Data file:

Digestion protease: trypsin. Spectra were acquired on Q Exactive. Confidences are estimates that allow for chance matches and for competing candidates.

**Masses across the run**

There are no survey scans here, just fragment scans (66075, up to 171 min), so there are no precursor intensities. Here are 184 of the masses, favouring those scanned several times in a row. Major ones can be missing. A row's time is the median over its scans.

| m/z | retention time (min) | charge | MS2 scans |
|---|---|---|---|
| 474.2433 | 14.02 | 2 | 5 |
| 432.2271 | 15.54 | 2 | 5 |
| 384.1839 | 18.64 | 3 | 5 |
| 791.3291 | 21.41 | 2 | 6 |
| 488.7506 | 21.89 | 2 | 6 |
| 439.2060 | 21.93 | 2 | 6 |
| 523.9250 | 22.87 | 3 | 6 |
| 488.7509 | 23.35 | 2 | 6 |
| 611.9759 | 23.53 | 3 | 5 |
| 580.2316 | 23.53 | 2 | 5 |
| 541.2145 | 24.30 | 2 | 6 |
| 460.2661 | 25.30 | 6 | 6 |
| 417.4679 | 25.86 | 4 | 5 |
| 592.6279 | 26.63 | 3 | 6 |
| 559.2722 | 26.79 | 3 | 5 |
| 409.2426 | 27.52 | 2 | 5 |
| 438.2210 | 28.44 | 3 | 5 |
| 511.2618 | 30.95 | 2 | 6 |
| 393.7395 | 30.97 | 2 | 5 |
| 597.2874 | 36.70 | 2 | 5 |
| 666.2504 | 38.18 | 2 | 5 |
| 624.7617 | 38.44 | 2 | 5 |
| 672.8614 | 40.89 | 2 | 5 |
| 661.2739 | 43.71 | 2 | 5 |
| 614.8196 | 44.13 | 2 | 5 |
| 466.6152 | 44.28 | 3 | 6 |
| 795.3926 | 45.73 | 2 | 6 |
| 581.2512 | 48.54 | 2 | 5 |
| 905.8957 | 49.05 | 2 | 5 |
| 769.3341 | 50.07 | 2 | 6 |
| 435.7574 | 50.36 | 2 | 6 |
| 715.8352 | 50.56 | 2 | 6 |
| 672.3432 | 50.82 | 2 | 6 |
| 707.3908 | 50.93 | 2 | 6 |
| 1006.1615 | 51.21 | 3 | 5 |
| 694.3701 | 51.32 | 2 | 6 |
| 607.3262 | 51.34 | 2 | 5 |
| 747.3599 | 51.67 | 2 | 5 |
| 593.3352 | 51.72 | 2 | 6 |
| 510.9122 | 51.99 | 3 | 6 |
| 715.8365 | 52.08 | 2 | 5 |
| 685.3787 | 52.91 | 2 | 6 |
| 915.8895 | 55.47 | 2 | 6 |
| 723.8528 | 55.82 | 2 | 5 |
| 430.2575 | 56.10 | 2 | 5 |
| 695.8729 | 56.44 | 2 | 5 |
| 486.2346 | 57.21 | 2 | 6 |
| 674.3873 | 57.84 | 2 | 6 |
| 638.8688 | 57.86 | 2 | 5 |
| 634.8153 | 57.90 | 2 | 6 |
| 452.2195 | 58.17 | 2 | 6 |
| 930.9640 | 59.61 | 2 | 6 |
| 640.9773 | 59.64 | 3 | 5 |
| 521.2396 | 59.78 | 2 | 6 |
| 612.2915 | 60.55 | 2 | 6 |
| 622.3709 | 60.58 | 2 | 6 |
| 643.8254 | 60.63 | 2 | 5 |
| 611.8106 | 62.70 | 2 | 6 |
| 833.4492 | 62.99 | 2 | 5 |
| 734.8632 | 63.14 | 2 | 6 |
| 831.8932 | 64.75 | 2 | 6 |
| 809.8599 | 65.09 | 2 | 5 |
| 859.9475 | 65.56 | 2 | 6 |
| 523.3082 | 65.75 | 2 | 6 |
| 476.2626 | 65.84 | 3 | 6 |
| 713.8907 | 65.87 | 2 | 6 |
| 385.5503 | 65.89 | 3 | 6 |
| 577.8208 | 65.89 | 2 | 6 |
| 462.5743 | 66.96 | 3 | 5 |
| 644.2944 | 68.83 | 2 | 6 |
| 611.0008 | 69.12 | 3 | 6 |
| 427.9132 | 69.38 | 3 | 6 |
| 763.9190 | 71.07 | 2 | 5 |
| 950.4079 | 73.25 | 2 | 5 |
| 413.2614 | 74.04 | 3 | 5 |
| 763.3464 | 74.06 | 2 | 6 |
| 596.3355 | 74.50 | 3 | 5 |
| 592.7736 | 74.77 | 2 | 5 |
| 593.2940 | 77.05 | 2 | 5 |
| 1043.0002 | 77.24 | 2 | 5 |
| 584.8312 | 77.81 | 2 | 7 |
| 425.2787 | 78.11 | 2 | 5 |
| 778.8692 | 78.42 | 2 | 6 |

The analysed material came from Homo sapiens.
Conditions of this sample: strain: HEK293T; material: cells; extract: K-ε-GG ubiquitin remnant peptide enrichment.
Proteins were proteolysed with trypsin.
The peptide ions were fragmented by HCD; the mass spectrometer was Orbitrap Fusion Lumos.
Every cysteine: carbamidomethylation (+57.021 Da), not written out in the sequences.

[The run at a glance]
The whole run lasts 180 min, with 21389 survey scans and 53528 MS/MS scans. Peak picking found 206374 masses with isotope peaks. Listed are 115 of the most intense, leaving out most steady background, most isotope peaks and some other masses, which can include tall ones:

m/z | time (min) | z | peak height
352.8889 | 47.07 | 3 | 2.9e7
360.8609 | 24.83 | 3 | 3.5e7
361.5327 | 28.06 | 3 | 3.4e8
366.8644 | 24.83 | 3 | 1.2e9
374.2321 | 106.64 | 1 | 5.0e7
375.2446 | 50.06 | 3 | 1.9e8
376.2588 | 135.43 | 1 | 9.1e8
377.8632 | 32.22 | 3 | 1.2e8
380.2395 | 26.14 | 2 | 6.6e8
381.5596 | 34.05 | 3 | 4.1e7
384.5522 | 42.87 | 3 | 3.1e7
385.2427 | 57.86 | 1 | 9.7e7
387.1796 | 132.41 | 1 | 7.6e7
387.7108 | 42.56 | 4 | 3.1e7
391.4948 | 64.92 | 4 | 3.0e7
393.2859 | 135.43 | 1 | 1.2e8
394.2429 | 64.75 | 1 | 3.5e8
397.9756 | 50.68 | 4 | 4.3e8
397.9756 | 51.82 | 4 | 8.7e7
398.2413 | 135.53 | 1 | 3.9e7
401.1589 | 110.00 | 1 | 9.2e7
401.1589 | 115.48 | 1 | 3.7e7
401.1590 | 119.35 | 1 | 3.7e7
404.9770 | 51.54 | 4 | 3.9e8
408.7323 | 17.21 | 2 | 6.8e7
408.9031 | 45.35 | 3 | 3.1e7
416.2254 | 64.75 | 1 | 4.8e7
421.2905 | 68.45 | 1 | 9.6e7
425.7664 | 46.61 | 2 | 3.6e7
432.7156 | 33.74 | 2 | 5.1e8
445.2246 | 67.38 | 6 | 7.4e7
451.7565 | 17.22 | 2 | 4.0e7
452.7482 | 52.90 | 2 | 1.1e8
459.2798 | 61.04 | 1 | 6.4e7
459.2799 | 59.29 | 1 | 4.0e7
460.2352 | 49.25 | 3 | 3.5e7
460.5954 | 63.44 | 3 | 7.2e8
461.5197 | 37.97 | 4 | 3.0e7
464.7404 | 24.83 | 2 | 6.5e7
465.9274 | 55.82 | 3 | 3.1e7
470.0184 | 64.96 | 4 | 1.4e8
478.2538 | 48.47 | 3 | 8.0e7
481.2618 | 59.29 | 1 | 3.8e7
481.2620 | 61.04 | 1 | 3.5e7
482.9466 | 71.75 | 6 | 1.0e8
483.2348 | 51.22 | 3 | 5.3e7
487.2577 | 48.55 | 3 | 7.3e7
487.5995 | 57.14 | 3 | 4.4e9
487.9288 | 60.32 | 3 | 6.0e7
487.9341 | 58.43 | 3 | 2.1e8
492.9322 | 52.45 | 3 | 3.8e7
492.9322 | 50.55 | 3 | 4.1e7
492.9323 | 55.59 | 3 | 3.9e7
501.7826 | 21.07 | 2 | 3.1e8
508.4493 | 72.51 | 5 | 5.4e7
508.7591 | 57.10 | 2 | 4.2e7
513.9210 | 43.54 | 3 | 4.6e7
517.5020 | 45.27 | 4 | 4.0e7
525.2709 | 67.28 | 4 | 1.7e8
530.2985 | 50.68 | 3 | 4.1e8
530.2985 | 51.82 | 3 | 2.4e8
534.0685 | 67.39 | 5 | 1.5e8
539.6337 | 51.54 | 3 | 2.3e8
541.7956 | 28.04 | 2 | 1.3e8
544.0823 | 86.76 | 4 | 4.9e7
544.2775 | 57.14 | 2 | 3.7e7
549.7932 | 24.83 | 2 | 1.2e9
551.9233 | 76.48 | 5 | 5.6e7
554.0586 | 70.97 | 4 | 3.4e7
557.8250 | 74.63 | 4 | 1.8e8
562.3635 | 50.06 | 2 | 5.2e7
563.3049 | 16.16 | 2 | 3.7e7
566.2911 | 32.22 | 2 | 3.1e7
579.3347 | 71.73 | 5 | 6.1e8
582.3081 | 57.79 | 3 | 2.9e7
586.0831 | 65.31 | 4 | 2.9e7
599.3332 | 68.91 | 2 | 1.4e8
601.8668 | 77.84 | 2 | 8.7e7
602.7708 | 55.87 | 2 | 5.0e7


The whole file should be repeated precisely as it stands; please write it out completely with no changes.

Digestion protease: trypsin. Spectra were acquired on Q Exactive. Confidences are estimates that allow for chance matches and for competing candidates.

**Masses across the run**

There are no survey scans here, just fragment scans (66075, up to 171 min), so there are no precursor intensities. Here are 184 of the masses, favouring those scanned several times in a row. Major ones can be missing. A row's time is the median over its scans.

| m/z | retention time (min) | charge | MS2 scans |
|---|---|---|---|
| 474.2433 | 14.02 | 2 | 5 |
| 432.2271 | 15.54 | 2 | 5 |
| 384.1839 | 18.64 | 3 | 5 |
| 791.3291 | 21.41 | 2 | 6 |
| 488.7506 | 21.89 | 2 | 6 |
| 439.2060 | 21.93 | 2 | 6 |
| 523.9250 | 22.87 | 3 | 6 |
| 488.7509 | 23.35 | 2 | 6 |
| 611.9759 | 23.53 | 3 | 5 |
| 580.2316 | 23.53 | 2 | 5 |
| 541.2145 | 24.30 | 2 | 6 |
| 460.2661 | 25.30 | 6 | 6 |
| 417.4679 | 25.86 | 4 | 5 |
| 592.6279 | 26.63 | 3 | 6 |
| 559.2722 | 26.79 | 3 | 5 |
| 409.2426 | 27.52 | 2 | 5 |
| 438.2210 | 28.44 | 3 | 5 |
| 511.2618 | 30.95 | 2 | 6 |
| 393.7395 | 30.97 | 2 | 5 |
| 597.2874 | 36.70 | 2 | 5 |
| 666.2504 | 38.18 | 2 | 5 |
| 624.7617 | 38.44 | 2 | 5 |
| 672.8614 | 40.89 | 2 | 5 |
| 661.2739 | 43.71 | 2 | 5 |
| 614.8196 | 44.13 | 2 | 5 |
| 466.6152 | 44.28 | 3 | 6 |
| 795.3926 | 45.73 | 2 | 6 |
| 581.2512 | 48.54 | 2 | 5 |
| 905.8957 | 49.05 | 2 | 5 |
| 769.3341 | 50.07 | 2 | 6 |
| 435.7574 | 50.36 | 2 | 6 |
| 715.8352 | 50.56 | 2 | 6 |
| 672.3432 | 50.82 | 2 | 6 |
| 707.3908 | 50.93 | 2 | 6 |
| 1006.1615 | 51.21 | 3 | 5 |
| 694.3701 | 51.32 | 2 | 6 |
| 607.3262 | 51.34 | 2 | 5 |
| 747.3599 | 51.67 | 2 | 5 |
| 593.3352 | 51.72 | 2 | 6 |
| 510.9122 | 51.99 | 3 | 6 |
| 715.8365 | 52.08 | 2 | 5 |
| 685.3787 | 52.91 | 2 | 6 |
| 915.8895 | 55.47 | 2 | 6 |
| 723.8528 | 55.82 | 2 | 5 |
| 430.2575 | 56.10 | 2 | 5 |
| 695.8729 | 56.44 | 2 | 5 |
| 486.2346 | 57.21 | 2 | 6 |
| 674.3873 | 57.84 | 2 | 6 |
| 638.8688 | 57.86 | 2 | 5 |
| 634.8153 | 57.90 | 2 | 6 |
| 452.2195 | 58.17 | 2 | 6 |
| 930.9640 | 59.61 | 2 | 6 |
| 640.9773 | 59.64 | 3 | 5 |
| 521.2396 | 59.78 | 2 | 6 |
| 612.2915 | 60.55 | 2 | 6 |
| 622.3709 | 60.58 | 2 | 6 |
| 643.8254 | 60.63 | 2 | 5 |
| 611.8106 | 62.70 | 2 | 6 |
| 833.4492 | 62.99 | 2 | 5 |
| 734.8632 | 63.14 | 2 | 6 |
| 831.8932 | 64.75 | 2 | 6 |
| 809.8599 | 65.09 | 2 | 5 |
| 859.9475 | 65.56 | 2 | 6 |
| 523.3082 | 65.75 | 2 | 6 |
| 476.2626 | 65.84 | 3 | 6 |
| 713.8907 | 65.87 | 2 | 6 |
| 385.5503 | 65.89 | 3 | 6 |
| 577.8208 | 65.89 | 2 | 6 |
| 462.5743 | 66.96 | 3 | 5 |
| 644.2944 | 68.83 | 2 | 6 |
| 611.0008 | 69.12 | 3 | 6 |
| 427.9132 | 69.38 | 3 | 6 |
| 763.9190 | 71.07 | 2 | 5 |
| 950.4079 | 73.25 | 2 | 5 |
| 413.2614 | 74.04 | 3 | 5 |
| 763.3464 | 74.06 | 2 | 6 |
| 596.3355 | 74.50 | 3 | 5 |
| 592.7736 | 74.77 | 2 | 5 |
| 593.2940 | 77.05 | 2 | 5 |
| 1043.0002 | 77.24 | 2 | 5 |
| 584.8312 | 77.81 | 2 | 7 |
| 425.2787 | 78.11 | 2 | 5 |
| 778.8692 | 78.42 | 2 | 6 |

The analysed material came from Homo sapiens.
Conditions of this sample: strain: HEK293T; material: cells; extract: K-ε-GG ubiquitin remnant peptide enrichment.
Proteins were proteolysed with trypsin.
The peptide ions were fragmented by HCD; the mass spectrometer was Orbitrap Fusion Lumos.
Every cysteine: carbamidomethylation (+57.021 Da), not written out in the sequences.

[The run at a glance]
The whole run lasts 180 min, with 21389 survey scans and 53528 MS/MS scans. Peak picking found 206374 masses with isotope peaks. Listed are 115 of the most intense, leaving out most steady background, most isotope peaks and some other masses, which can include tall ones:

m/z | time (min) | z | peak height
352.8889 | 47.07 | 3 | 2.9e7
360.8609 | 24.83 | 3 | 3.5e7
361.5327 | 28.06 | 3 | 3.4e8
366.8644 | 24.83 | 3 | 1.2e9
374.2321 | 106.64 | 1 | 5.0e7
375.2446 | 50.06 | 3 | 1.9e8
376.2588 | 135.43 | 1 | 9.1e8
377.8632 | 32.22 | 3 | 1.2e8
380.2395 | 26.14 | 2 | 6.6e8
381.5596 | 34.05 | 3 | 4.1e7
384.5522 | 42.87 | 3 | 3.1e7
385.2427 | 57.86 | 1 | 9.7e7
387.1796 | 132.41 | 1 | 7.6e7
387.7108 | 42.56 | 4 | 3.1e7
391.4948 | 64.92 | 4 | 3.0e7
393.2859 | 135.43 | 1 | 1.2e8
394.2429 | 64.75 | 1 | 3.5e8
397.9756 | 50.68 | 4 | 4.3e8
397.9756 | 51.82 | 4 | 8.7e7
398.2413 | 135.53 | 1 | 3.9e7
401.1589 | 110.00 | 1 | 9.2e7
401.1589 | 115.48 | 1 | 3.7e7
401.1590 | 119.35 | 1 | 3.7e7
404.9770 | 51.54 | 4 | 3.9e8
408.7323 | 17.21 | 2 | 6.8e7
408.9031 | 45.35 | 3 | 3.1e7
416.2254 | 64.75 | 1 | 4.8e7
421.2905 | 68.45 | 1 | 9.6e7
425.7664 | 46.61 | 2 | 3.6e7
432.7156 | 33.74 | 2 | 5.1e8
445.2246 | 67.38 | 6 | 7.4e7
451.7565 | 17.22 | 2 | 4.0e7
452.7482 | 52.90 | 2 | 1.1e8
459.2798 | 61.04 | 1 | 6.4e7
459.2799 | 59.29 | 1 | 4.0e7
460.2352 | 49.25 | 3 | 3.5e7
460.5954 | 63.44 | 3 | 7.2e8
461.5197 | 37.97 | 4 | 3.0e7
464.7404 | 24.83 | 2 | 6.5e7
465.9274 | 55.82 | 3 | 3.1e7
470.0184 | 64.96 | 4 | 1.4e8
478.2538 | 48.47 | 3 | 8.0e7
481.2618 | 59.29 | 1 | 3.8e7
481.2620 | 61.04 | 1 | 3.5e7
482.9466 | 71.75 | 6 | 1.0e8
483.2348 | 51.22 | 3 | 5.3e7
487.2577 | 48.55 | 3 | 7.3e7
487.5995 | 57.14 | 3 | 4.4e9
487.9288 | 60.32 | 3 | 6.0e7
487.9341 | 58.43 | 3 | 2.1e8
492.9322 | 52.45 | 3 | 3.8e7
492.9322 | 50.55 | 3 | 4.1e7
492.9323 | 55.59 | 3 | 3.9e7
501.7826 | 21.07 | 2 | 3.1e8
508.4493 | 72.51 | 5 | 5.4e7
508.7591 | 57.10 | 2 | 4.2e7
513.9210 | 43.54 | 3 | 4.6e7
517.5020 | 45.27 | 4 | 4.0e7
525.2709 | 67.28 | 4 | 1.7e8
530.2985 | 50.68 | 3 | 4.1e8
530.2985 | 51.82 | 3 | 2.4e8
534.0685 | 67.39 | 5 | 1.5e8
539.6337 | 51.54 | 3 | 2.3e8
541.7956 | 28.04 | 2 | 1.3e8
544.0823 | 86.76 | 4 | 4.9e7
544.2775 | 57.14 | 2 | 3.7e7
549.7932 | 24.83 | 2 | 1.2e9
551.9233 | 76.48 | 5 | 5.6e7
554.0586 | 70.97 | 4 | 3.4e7
557.8250 | 74.63 | 4 | 1.8e8
562.3635 | 50.06 | 2 | 5.2e7
563.3049 | 16.16 | 2 | 3.7e7
566.2911 | 32.22 | 2 | 3.1e7
579.3347 | 71.73 | 5 | 6.1e8
582.3081 | 57.79 | 3 | 2.9e7
586.0831 | 65.31 | 4 | 2.9e7
599.3332 | 68.91 | 2 | 1.4e8
601.8668 | 77.84 | 2 | 8.7e7
602.7708 | 55.87 | 2 | 5.0e7